All dressed up and going nowhere
Two years after renovation, the Manhattan Casino awaits a tenant and activity.
By CRISTINA SILVA, Times Staff Writer
Published September 30, 2007
St. Petersburg- The Manhattan Casino was supposed to be the crown jewel of Midtown, the catalyst that would help transform 22nd Street S into a bustling, prosperous business district.
Instead, the historic African-American community center has remained vacant since renovation was completed nearly two years ago.
Business leaders in the area are struggling, they say, and they are waiting for the big-name attraction the city promised in order to bring some relief.
Deputy Mayor Goliath Davis, whose job duties include bringing economic development to Midtown, said the city has spent two years searching for a successful restaurant to lease the first floor and is willing to wait as long it takes to find that perfect tenant.
"The worst thing we can do is be impatient and do something silly with the Manhattan Casino and not honor the community," he said.
But black community leaders said they are not sure how much longer they can wait.
"We have been waiting patiently, but I also think that patience wears thin at some point and folks want action," said Darryl Rouson, a former leader of the St. Petersburg NAACP and a prominent black lawyer.
Built in 1925, the Manhattan Casino was once the epicenter of the city's African-American community. The dance hall provided a place for blacks to gather and socialize in a time when they were confined to certain parts of the city under Jim Crow laws.
James Brown, Louis Armstrong, Duke Ellington and Ray Charles are among the long list of performers that graced the stage.
The building closed in 1966, two years after Congress passed the Civil Rights Act denouncing segregation.
The Casino became neglected. In 2001, the city bought the structure for $395,000 and pledged to restore it to its former glory.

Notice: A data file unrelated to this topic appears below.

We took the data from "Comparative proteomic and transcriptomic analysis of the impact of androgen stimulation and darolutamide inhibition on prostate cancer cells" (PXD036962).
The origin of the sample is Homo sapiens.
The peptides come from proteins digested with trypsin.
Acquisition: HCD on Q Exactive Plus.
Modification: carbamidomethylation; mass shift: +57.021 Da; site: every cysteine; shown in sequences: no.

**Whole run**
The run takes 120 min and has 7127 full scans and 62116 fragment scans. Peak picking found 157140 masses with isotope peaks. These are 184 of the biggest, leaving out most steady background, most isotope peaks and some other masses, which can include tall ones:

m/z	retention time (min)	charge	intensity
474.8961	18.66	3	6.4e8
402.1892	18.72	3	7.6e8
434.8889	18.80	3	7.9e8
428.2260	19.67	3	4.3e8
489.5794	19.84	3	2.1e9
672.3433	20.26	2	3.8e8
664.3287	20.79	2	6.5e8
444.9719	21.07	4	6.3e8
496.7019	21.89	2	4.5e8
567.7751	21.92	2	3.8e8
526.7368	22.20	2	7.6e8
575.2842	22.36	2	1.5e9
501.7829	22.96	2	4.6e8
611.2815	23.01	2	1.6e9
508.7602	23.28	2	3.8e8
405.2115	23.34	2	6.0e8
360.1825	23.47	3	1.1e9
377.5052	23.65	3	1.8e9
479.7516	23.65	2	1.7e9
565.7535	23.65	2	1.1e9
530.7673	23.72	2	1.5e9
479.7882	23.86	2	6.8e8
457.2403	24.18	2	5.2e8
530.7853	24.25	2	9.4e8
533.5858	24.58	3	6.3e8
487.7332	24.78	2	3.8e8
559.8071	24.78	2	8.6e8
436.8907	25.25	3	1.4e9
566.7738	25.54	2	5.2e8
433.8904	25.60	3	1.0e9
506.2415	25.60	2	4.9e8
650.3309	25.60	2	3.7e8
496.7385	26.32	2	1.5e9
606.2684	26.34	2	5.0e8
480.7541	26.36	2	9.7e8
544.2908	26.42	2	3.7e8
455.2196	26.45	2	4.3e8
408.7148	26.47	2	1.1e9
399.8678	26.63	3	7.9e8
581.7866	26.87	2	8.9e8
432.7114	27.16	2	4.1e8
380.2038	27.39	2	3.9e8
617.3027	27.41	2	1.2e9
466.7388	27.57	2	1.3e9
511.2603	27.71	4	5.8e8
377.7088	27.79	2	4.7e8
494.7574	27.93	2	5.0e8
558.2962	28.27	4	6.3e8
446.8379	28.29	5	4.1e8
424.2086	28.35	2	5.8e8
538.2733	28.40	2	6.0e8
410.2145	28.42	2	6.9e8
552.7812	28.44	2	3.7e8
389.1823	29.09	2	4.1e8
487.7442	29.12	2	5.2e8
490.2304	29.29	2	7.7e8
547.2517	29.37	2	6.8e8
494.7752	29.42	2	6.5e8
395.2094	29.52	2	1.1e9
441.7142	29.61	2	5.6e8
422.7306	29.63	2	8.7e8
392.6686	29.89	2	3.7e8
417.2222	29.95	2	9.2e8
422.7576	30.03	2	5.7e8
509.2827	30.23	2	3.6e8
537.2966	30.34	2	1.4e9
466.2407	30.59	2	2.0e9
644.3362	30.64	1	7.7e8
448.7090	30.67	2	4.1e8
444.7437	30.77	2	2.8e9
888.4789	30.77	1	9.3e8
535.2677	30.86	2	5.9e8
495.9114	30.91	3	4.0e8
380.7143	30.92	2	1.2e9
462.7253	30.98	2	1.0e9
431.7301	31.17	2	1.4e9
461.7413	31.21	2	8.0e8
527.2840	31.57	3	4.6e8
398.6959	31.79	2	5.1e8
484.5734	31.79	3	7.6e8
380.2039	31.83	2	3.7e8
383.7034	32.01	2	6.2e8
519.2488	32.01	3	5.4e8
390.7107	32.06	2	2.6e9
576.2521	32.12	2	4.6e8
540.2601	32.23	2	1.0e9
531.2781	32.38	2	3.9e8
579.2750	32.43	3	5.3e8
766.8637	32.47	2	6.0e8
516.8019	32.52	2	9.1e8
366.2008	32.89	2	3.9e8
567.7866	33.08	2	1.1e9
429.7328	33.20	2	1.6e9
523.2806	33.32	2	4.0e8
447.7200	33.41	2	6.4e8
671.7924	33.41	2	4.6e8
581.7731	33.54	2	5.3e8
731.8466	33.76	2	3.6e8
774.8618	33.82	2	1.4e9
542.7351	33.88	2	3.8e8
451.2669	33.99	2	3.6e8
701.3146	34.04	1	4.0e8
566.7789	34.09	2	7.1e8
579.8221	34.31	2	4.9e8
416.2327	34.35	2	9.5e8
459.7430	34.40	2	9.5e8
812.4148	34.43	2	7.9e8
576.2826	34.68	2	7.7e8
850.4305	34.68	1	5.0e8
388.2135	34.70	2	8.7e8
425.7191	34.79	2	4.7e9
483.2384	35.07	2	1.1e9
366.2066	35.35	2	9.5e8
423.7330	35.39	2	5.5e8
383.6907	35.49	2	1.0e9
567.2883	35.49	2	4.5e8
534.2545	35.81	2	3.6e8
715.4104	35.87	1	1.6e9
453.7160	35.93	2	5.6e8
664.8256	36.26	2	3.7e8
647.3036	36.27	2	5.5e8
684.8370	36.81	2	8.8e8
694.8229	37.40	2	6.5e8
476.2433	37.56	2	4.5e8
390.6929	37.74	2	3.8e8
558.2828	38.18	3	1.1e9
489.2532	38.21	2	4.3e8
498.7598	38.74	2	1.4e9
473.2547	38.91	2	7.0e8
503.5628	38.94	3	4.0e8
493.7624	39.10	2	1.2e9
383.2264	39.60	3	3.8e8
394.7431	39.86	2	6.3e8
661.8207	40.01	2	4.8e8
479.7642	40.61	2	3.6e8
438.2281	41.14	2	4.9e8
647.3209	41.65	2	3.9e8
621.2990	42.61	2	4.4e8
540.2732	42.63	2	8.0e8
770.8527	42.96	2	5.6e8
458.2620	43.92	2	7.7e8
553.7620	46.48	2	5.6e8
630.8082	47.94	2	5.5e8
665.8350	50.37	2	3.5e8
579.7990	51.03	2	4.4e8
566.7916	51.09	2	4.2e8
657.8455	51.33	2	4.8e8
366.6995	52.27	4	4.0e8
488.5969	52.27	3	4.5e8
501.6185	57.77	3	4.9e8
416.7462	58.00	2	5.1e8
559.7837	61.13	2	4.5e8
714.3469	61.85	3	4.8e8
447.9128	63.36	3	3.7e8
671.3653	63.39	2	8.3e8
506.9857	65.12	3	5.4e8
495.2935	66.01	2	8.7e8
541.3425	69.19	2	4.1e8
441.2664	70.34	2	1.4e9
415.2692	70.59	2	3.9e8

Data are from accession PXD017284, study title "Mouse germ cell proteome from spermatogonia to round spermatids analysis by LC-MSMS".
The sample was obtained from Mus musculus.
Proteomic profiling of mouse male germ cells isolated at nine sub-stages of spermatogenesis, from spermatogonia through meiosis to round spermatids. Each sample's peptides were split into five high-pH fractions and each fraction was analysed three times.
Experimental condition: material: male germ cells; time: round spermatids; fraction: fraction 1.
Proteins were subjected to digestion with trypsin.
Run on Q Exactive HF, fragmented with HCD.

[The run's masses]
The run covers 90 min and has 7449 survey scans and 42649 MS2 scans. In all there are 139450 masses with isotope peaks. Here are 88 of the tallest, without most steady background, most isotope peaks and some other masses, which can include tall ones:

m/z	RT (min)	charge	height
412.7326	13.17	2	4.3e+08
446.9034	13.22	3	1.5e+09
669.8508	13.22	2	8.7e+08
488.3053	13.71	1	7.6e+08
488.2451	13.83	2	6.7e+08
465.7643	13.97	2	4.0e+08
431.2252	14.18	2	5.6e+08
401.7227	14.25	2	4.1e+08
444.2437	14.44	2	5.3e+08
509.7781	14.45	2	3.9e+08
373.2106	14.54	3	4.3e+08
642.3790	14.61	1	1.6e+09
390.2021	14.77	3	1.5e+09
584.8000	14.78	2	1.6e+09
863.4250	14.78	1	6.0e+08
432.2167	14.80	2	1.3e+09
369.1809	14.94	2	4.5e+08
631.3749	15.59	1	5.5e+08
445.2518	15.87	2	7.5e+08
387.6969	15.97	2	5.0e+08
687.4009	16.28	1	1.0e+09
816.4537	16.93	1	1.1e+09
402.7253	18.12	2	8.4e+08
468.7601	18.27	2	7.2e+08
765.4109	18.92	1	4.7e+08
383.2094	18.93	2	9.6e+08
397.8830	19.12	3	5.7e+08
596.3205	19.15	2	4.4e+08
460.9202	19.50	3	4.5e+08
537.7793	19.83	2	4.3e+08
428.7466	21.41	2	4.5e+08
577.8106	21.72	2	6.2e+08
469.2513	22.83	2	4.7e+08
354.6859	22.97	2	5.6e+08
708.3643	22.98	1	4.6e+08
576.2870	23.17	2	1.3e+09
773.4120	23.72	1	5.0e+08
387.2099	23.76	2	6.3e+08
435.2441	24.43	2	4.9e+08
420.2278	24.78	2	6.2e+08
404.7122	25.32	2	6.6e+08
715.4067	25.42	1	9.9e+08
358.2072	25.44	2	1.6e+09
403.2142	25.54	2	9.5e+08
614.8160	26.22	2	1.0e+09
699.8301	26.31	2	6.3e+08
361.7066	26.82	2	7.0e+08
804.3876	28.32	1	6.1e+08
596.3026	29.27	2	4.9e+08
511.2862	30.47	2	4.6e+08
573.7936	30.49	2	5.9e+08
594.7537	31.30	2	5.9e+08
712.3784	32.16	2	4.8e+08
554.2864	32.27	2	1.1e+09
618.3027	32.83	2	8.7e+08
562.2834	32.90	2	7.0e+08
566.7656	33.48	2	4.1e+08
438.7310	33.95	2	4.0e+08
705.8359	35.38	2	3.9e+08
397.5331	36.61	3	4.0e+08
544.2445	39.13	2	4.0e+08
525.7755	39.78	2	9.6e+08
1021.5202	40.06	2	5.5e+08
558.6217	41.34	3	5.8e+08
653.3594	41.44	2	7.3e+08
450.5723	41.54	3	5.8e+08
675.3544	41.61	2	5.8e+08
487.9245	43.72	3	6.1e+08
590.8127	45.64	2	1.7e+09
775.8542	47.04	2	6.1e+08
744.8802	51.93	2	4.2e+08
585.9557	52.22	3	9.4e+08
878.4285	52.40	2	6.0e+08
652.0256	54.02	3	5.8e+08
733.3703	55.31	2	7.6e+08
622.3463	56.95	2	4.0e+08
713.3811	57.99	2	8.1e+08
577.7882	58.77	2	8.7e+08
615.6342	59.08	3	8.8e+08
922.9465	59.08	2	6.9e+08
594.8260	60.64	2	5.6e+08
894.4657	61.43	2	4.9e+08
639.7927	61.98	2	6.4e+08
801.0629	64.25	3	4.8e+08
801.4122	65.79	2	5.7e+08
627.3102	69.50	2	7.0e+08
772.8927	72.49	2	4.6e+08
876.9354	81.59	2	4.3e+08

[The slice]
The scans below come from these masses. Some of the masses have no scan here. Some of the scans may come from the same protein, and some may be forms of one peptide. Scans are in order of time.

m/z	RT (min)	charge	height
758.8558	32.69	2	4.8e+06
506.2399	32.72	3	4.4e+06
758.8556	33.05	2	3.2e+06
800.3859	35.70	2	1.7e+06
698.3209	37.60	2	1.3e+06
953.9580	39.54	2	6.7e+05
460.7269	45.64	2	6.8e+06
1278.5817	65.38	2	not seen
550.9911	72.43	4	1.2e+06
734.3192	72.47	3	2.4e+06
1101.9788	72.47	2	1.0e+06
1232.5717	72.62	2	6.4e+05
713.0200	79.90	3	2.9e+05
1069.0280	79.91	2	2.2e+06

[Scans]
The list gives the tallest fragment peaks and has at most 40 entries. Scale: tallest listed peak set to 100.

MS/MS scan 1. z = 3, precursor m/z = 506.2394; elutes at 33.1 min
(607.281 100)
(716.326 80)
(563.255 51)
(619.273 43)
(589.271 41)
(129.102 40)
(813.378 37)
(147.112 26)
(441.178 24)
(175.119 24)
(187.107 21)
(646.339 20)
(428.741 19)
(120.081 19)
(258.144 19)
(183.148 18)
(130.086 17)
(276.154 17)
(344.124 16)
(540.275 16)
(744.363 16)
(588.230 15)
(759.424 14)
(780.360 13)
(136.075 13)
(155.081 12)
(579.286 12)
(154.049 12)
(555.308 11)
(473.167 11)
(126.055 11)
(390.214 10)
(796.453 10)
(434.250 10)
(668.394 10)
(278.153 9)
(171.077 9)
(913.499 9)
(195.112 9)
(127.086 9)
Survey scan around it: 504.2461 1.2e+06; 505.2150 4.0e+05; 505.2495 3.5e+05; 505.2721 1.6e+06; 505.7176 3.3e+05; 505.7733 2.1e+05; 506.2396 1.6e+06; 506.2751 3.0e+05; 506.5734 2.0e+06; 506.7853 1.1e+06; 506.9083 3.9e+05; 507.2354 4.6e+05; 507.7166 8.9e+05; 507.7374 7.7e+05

Restoration costs totaled at least $2-million, less than half of which was paid for with federal funding.
The building was designed to serve as both a community center and food establishment that would attract new customers to Midtown, an area long regarded as one of the poorest and most neglected parts of the city.
In recent years, city officials have tried to reach out to well-known African-American restaurants like Sweet Georgia Brown of Detroit and Sylvia's soul food of Harlem, N.Y., to persuade them to set up shop at the Casino. But those discussions did not pan out.
The building is completed and could essentially house a tenant immediately, although the first floor would have to be renovated with kitchen gear appropriate for whatever restaurant takes the space. The second floor will serve as the community center.
"We know that we need to attract someone that will be a draw to the area," said council member Earnest Williams, whose district includes Midtown. "Sometimes it takes a little while to be able to do that."
Williams said it isn't unrealistic for the city to hold out for a national restaurant chain, even though Midtown is not as busy as downtown or other neighborhoods that already have thriving business communities.
"We want to see this just as bad as they want to see it happen," he said of the city's critics. "It's really just about marketing."
Deputy Mayor Davis said investors have been reluctant to move into the area. Construction of a new Pinellas County Job Corps Center is slated to begin in Midtown in January, and Davis said he is confident that potential tenants will be more willing to move into the area then.
The city faced a similar challenge when it set out to bring a supermarket to the area in 2001. For years, there were no interested parties. A Sweetbay finally opened on 22nd Avenue Sin 2005.
"We found a pioneer with Sweetbay ... but we haven't found a pioneer restaurant to be in that area yet," Davis said.
Cristina Silva can be reached at email@example.com or 727 893-8846.
"The worst thing we can do is be impatient and do something silly with the Manhattan Casino and not honor the community."
Deputy Mayor Goliath Davis
About the Manhattan Casino
Location: 642 22nd St. S
Significance: Built in 1925, it was used as a black dance hall during segregation. The site was designated a historic property in December 1994.
Current status: Vacant. The city is searching for a tenant that would manage the property, including a community center on the second floor and a restaurant on the first floor.
[Last modified September 30, 2007, 00:03:53]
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